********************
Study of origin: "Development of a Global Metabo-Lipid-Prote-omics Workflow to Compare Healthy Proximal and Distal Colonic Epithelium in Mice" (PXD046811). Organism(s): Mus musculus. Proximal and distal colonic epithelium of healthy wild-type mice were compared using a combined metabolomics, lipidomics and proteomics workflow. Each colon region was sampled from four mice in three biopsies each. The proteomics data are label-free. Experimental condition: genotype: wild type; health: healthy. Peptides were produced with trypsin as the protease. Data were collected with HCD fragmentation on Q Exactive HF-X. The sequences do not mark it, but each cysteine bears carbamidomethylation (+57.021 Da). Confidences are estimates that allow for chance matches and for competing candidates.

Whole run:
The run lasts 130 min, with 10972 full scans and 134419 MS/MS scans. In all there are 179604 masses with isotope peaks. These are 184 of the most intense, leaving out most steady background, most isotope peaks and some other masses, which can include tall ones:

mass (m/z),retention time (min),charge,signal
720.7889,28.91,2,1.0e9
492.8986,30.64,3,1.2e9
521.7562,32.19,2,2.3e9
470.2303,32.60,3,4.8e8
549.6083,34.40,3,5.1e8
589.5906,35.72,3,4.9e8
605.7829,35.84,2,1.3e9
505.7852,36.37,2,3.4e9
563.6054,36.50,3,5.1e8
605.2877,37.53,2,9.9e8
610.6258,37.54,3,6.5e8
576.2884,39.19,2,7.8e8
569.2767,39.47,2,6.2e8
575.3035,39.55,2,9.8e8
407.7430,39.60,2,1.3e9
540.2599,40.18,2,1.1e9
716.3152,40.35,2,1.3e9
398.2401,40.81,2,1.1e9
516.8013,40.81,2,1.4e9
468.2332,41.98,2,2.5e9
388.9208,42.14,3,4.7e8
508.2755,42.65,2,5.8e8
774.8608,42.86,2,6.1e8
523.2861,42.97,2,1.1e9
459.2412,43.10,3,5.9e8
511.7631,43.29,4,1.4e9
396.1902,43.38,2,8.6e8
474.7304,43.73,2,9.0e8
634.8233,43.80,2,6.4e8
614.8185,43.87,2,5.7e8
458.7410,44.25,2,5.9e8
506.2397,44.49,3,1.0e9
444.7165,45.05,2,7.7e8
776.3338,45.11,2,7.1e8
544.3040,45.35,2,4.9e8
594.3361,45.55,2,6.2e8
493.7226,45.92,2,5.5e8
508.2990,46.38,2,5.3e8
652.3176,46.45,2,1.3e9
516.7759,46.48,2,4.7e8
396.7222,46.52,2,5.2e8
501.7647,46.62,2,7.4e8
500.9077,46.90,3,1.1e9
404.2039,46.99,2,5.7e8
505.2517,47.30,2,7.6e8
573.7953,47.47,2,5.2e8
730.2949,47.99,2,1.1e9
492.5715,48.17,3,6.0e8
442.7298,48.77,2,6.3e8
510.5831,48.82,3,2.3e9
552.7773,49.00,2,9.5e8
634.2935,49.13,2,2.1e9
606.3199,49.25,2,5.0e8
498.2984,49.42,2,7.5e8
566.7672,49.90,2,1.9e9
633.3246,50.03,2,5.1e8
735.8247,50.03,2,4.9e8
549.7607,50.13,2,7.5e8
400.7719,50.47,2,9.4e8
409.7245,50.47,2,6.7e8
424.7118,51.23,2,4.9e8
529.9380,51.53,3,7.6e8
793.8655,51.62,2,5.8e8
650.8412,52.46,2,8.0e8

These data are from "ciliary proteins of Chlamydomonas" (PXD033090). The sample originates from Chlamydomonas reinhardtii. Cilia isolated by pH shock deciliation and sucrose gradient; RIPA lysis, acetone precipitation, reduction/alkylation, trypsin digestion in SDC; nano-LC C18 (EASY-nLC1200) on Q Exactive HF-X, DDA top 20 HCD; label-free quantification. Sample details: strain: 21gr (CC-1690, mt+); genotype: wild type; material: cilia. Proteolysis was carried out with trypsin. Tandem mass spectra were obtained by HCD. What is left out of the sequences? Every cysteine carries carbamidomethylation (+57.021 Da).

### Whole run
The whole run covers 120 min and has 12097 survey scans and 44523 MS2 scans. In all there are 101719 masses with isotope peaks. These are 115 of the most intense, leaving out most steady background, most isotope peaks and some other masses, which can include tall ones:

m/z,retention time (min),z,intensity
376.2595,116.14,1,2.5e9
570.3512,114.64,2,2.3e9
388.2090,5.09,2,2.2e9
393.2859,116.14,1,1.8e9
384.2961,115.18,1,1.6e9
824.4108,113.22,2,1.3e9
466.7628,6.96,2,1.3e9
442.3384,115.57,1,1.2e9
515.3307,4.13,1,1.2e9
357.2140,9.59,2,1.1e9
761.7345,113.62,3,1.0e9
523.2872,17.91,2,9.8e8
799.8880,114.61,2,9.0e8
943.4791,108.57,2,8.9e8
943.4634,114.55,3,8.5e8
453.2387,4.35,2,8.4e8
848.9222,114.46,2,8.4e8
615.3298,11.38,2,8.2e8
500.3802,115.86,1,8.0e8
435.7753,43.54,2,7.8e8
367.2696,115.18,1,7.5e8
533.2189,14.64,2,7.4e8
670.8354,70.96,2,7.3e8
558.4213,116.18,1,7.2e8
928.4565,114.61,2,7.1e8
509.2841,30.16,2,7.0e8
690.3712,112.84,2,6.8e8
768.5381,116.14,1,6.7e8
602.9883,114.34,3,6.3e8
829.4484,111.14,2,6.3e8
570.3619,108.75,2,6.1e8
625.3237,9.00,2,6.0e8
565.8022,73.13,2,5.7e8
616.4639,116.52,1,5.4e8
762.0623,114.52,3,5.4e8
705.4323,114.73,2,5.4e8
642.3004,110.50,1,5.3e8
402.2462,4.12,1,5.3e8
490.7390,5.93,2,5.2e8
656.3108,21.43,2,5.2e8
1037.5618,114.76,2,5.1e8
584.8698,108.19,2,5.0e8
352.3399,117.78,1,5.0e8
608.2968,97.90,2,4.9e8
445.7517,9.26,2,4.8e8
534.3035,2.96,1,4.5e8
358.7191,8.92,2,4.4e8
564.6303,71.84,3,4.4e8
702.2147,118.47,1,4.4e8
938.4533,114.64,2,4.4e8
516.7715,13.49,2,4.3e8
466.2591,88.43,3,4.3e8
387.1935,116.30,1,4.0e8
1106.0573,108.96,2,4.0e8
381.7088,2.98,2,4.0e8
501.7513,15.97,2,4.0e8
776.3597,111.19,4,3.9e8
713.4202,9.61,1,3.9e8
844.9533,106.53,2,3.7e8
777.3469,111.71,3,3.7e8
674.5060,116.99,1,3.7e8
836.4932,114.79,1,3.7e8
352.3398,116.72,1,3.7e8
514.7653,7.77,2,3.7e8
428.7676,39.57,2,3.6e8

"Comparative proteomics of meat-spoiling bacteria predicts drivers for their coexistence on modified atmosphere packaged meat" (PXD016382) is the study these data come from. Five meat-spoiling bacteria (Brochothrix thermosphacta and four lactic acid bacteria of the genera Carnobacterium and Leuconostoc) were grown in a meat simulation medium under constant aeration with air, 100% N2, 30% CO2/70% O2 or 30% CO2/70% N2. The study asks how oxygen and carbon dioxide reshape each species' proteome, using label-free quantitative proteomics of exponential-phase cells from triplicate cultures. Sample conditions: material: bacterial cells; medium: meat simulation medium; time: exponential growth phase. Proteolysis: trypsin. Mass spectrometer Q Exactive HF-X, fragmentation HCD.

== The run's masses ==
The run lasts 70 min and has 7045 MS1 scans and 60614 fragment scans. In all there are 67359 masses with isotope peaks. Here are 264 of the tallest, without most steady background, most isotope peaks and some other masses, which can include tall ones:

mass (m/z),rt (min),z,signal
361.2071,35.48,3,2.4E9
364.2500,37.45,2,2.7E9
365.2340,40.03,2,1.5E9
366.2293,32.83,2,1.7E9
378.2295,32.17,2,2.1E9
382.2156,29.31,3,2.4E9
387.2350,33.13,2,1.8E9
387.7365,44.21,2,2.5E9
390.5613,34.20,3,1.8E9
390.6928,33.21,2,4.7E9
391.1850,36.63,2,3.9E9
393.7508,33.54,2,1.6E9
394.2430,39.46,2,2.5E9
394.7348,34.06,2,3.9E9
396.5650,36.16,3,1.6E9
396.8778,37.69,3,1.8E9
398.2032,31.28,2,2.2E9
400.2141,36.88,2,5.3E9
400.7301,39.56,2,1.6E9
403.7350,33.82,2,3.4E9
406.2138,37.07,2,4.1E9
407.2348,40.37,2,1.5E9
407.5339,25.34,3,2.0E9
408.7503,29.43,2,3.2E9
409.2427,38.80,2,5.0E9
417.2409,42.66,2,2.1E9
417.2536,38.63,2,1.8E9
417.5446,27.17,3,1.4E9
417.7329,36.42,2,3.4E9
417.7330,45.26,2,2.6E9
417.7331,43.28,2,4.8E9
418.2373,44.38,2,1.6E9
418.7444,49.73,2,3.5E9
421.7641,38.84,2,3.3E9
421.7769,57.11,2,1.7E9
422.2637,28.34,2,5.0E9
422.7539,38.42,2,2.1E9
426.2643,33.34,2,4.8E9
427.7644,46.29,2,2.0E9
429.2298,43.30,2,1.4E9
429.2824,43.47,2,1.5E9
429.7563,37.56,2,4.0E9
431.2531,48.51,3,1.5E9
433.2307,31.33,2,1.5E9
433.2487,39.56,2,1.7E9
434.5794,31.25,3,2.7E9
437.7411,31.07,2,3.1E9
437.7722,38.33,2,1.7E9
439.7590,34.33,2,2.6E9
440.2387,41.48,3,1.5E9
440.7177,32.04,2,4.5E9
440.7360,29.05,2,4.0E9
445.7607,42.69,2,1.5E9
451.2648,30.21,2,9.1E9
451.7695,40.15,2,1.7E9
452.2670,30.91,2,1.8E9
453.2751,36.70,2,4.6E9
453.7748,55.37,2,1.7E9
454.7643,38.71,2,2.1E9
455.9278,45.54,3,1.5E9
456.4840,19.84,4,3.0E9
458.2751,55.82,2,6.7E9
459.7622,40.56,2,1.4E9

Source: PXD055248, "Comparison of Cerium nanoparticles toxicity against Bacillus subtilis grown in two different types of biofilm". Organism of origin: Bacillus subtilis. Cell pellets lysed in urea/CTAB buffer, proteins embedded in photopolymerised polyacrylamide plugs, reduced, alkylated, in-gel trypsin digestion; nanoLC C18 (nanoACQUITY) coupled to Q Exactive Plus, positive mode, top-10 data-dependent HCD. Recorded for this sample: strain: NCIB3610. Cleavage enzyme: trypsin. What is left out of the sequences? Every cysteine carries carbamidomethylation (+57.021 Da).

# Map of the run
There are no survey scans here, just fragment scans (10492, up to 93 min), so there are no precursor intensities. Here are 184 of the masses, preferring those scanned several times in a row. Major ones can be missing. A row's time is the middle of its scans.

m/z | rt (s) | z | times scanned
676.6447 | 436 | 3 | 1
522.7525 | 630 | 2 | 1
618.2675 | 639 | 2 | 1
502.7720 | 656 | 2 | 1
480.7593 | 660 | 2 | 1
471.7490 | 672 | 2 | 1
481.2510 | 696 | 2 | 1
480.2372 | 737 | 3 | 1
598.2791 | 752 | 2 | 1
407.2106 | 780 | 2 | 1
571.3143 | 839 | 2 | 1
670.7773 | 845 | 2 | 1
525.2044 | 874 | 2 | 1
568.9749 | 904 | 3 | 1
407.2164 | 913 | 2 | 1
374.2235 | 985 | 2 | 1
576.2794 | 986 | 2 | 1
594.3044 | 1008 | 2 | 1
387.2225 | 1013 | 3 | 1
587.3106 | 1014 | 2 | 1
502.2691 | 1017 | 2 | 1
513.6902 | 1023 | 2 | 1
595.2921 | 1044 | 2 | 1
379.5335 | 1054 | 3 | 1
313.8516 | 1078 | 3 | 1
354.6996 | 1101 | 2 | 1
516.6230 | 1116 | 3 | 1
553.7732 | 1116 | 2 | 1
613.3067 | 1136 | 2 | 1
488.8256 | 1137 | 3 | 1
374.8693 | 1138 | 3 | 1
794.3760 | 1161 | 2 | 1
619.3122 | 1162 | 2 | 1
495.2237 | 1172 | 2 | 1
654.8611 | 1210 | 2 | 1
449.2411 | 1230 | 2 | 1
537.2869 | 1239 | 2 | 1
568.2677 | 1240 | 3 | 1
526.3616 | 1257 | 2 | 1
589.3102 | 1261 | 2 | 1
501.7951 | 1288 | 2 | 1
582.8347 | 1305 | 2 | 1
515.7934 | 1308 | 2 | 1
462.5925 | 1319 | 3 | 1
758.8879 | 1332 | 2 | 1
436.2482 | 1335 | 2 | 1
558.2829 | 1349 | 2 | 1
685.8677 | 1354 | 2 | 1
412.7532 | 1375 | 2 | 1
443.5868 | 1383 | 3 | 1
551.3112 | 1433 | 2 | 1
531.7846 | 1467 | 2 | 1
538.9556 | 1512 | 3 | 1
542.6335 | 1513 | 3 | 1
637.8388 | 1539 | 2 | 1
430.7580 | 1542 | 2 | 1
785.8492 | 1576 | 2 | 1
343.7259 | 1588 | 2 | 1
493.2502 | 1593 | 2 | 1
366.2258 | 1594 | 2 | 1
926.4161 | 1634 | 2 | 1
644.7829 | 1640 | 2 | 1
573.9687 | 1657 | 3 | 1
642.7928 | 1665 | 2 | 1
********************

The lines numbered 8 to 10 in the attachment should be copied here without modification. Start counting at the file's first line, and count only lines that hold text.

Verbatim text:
470.2303,32.60,3,4.8e8
549.6083,34.40,3,5.1e8
589.5906,35.72,3,4.9e8